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1 - 10 of 16 results for: FRENCH ; Currently searching autumn courses. You can expand your search to include all quarters

FRENCH 87N: The New Wave: How The French Reinvented Cinema

Focus on the French New Wave's cinematic revolution of 1959-1962. In a few years, the Nouvelle Vague delivered landmark works such as Truffaut's 400 Blows, Godard's Breathless, Chabro's Le Beau Serge or Resnais' Hiroshima mon amour, and changed forever the way we make and think about movies. Why did these films look so radically fresh? What do they say about France's youth culture in the early 60s? How is the author's theory behind them still influencing us today? Focus is on cultural history, aesthetic analysis, interpretation of narrative, sound and visual forms. Taught in English. NOTE: Class meets Tuesday/Thursday 12:00-1:20pm; film screenings Monday 6:00-8:30pm
Terms: Aut | Units: 3-4 | UG Reqs: WAY-A-II | Grading: Letter or Credit/No Credit
Instructors: Alduy, C. (PI)

FRENCH 121: Jean-Jacques Rousseau: Politics, Philosophy, and Literature

"Man is born free, and everywhere he is in chains." This seminar explores the work of one of the most important and enigmatic thinkers about the problems of modern society: Jean-Jacques Rousseau. Students will read a selection of his most important works in dialogue with other important thinkers of his time including Diderot, d'Alembert, and Voltaire. They will grapple with Rousseau's political philosophy, especially his critique of modernity in the Discourse on the Origins of Inequality and his vision for remaking politics in The Social Contract, as well as his moral philosophy and views on education in Emile. We will discuss Rousseau's landmark contributions to later debates about authenticity, transparency, and self-interest, but also his troubling views on gender. The class will conclude with Rousseau's late works, which saw him turn against his friends in a paranoid struggle with his celebrity avatar "Jean-Jacques," the darling of the new media culture of his age. Taught in French.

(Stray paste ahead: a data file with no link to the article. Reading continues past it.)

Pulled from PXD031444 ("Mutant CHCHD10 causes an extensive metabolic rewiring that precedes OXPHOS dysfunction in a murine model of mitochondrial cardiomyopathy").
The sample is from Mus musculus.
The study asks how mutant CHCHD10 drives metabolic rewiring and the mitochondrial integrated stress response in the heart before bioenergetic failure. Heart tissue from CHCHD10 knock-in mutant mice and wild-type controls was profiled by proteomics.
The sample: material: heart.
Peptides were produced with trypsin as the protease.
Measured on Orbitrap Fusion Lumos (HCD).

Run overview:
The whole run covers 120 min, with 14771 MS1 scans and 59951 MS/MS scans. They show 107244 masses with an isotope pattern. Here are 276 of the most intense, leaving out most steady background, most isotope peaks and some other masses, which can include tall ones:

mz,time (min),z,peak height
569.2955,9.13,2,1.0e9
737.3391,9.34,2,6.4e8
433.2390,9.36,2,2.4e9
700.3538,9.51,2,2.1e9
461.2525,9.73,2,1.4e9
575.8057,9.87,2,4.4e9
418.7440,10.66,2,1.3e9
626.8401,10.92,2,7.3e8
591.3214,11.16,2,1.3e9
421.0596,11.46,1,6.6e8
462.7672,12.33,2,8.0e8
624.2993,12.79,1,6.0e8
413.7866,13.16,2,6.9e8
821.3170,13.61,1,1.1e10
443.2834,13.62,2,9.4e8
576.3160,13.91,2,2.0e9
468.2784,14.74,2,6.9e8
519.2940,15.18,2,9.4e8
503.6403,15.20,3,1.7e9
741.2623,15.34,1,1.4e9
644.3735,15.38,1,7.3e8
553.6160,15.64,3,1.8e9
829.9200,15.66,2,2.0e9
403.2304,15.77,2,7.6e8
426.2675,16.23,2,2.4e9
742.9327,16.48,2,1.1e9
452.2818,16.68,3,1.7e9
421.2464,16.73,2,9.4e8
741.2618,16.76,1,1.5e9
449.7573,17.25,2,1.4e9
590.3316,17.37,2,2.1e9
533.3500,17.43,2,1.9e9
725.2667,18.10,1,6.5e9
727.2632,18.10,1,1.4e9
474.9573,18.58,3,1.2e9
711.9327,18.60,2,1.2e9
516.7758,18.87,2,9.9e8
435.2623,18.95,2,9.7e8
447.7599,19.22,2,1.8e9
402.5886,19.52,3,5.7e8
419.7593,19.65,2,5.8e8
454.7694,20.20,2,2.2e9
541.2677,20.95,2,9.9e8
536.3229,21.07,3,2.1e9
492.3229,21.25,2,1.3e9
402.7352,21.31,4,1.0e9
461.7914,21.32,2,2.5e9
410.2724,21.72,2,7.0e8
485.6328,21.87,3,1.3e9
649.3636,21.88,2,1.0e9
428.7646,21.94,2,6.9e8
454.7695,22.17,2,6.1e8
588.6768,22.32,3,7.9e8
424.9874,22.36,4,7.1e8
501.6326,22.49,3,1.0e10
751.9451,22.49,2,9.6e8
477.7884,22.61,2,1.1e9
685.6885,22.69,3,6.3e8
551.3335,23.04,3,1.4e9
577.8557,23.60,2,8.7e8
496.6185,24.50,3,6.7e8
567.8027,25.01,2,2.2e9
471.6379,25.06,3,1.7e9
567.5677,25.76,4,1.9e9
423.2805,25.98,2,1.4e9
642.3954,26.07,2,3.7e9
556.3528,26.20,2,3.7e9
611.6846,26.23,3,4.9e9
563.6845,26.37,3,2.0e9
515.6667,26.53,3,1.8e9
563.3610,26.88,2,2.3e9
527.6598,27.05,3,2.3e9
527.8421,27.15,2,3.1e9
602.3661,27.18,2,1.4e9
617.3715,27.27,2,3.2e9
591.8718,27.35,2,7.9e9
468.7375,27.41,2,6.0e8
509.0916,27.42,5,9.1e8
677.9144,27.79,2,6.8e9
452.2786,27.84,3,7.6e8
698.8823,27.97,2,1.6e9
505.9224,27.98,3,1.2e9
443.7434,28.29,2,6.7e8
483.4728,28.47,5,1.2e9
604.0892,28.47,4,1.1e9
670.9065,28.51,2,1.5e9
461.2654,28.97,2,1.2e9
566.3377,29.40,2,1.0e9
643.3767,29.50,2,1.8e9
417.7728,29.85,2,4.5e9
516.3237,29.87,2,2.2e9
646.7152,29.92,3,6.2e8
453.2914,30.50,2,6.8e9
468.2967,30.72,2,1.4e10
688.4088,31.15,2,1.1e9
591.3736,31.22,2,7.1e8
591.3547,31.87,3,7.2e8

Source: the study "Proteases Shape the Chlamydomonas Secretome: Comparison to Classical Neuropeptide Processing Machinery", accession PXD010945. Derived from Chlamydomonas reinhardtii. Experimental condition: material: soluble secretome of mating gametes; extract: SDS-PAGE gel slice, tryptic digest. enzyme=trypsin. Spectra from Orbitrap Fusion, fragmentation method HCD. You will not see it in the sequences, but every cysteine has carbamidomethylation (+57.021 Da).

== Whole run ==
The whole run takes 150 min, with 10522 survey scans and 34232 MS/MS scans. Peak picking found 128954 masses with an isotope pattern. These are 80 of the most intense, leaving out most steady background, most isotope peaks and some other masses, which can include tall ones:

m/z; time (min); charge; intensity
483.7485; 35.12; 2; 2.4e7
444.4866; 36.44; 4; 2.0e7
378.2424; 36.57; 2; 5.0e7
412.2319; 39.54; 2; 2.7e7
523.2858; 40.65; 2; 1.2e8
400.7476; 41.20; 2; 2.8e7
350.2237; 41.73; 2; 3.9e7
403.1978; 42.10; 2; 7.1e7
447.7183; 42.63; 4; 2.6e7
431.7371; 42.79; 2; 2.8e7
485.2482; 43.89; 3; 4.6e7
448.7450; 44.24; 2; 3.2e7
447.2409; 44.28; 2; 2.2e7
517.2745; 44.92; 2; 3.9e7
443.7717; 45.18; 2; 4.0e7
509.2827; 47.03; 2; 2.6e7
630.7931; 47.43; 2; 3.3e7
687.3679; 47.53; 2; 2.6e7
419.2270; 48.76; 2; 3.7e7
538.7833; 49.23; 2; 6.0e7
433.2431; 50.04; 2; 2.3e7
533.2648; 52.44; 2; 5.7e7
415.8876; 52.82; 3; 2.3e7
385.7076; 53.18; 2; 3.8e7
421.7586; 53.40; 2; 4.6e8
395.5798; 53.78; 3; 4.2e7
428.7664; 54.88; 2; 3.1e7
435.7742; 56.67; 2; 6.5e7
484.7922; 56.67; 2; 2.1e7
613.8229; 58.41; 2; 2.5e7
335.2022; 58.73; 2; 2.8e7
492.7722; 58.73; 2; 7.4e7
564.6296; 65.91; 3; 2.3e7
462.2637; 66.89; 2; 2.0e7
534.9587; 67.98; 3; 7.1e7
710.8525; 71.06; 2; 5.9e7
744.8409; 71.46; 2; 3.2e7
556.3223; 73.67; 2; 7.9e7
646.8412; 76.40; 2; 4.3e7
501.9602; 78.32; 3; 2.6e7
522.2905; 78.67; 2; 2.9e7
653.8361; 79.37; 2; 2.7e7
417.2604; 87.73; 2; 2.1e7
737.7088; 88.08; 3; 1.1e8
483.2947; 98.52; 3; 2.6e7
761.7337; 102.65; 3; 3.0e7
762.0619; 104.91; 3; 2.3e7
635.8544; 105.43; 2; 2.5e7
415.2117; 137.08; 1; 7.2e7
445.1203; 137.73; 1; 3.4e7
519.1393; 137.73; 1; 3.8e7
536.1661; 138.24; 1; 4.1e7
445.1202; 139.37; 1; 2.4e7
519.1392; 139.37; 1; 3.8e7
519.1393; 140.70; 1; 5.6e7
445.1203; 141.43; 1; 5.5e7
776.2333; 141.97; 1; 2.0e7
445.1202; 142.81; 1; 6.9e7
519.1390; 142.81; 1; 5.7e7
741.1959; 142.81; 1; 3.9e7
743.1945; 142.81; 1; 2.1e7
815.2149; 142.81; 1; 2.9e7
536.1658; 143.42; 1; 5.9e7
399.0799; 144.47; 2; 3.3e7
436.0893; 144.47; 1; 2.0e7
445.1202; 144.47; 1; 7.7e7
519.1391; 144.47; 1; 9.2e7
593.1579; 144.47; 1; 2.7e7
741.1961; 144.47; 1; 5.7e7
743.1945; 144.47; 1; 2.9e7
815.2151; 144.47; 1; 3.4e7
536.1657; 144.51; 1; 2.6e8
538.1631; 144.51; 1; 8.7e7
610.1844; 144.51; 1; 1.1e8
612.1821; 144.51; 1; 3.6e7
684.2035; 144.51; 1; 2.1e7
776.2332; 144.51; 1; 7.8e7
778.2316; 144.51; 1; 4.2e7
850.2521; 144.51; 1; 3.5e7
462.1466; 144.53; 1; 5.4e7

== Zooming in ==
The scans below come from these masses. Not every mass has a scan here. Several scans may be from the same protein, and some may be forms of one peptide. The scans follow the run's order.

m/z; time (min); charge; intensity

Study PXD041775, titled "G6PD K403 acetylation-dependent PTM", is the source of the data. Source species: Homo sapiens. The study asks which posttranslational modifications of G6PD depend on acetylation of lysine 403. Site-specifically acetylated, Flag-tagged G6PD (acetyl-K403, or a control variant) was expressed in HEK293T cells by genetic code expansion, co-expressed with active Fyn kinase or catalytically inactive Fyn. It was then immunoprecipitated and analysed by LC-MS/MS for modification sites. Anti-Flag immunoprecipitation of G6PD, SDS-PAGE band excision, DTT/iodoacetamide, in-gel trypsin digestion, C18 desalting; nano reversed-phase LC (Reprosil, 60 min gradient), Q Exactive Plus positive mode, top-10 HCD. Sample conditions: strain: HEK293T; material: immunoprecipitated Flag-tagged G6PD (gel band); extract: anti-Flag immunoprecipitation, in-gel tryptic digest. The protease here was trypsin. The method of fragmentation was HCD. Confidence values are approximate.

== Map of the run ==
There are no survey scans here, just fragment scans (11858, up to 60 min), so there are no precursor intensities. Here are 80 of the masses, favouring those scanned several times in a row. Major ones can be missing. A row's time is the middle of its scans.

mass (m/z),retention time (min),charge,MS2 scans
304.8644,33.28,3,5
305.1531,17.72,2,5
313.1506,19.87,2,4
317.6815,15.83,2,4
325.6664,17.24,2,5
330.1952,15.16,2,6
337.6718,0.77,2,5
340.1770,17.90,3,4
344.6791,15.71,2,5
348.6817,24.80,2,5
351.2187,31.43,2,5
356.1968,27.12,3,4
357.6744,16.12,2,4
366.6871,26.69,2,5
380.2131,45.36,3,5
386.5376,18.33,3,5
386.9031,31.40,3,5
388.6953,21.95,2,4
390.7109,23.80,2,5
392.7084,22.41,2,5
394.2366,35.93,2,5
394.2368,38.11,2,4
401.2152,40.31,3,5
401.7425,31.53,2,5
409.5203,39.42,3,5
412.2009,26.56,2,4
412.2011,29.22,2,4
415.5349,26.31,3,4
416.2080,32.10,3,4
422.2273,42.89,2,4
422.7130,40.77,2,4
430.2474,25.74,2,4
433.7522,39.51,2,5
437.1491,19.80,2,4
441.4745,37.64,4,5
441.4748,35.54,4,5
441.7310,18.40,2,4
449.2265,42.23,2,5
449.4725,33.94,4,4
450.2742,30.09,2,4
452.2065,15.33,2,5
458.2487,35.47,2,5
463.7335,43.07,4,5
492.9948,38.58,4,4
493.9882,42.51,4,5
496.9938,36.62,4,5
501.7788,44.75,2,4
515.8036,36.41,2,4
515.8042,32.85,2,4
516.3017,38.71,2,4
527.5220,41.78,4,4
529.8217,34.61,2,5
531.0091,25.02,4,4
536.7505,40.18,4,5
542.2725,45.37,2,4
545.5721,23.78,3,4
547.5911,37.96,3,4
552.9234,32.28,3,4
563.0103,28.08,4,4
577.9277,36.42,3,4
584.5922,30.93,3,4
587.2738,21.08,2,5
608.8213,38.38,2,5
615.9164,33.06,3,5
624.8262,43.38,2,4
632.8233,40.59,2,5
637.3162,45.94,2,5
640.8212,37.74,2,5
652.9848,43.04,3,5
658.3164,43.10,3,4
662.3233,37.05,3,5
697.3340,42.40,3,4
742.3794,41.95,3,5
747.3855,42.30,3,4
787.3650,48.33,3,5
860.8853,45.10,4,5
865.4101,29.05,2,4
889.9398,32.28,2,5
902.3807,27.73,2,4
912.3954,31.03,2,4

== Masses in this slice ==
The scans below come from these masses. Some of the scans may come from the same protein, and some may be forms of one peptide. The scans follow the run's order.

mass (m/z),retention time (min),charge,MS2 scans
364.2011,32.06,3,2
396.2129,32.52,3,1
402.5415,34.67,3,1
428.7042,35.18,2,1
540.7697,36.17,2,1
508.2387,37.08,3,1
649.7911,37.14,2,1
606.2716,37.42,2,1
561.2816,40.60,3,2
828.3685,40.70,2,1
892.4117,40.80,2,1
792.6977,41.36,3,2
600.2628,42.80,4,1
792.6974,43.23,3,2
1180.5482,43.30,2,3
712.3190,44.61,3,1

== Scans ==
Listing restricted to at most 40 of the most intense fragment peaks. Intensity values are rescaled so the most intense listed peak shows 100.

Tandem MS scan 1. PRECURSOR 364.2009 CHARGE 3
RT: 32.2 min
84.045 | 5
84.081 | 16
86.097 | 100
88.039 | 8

Terms: Aut | Units: 3-5 | Grading: Letter or Credit/No Credit
Instructors: Pesic, A. (PI)

FRENCH 130: Introduction to Medieval and Renaissance French Literature

Introduction to the Middle Ages and the Renaissance. The birth of a national literature and its evolution. Literature as addressing cultural, philosophical, and artistic issues which question assumptions on love, ethics, art, and the nature of the self. Readings: epics (La Chanson de Roland), medieval romances (Tristan, Chrétien de Troyes' Yvain), post-Petrarchan poetics (Du Bellay, Ronsard, Labé), and prose humanists (Rabelais, Montaigne). Taught in French. Prerequisite: FRENLANG 124 or consent of instructor.
Terms: Aut | Units: 4 | UG Reqs: GER:DB-Hum, WAY-A-II | Grading: Letter (ABCD/NP)
Instructors: Tresfels, C. (PI)

FRENCH 181: Philosophy and Literature (CLASSICS 42, COMPLIT 181, ENGLISH 81, GERMAN 181, ITALIAN 181, PHIL 81, SLAVIC 181)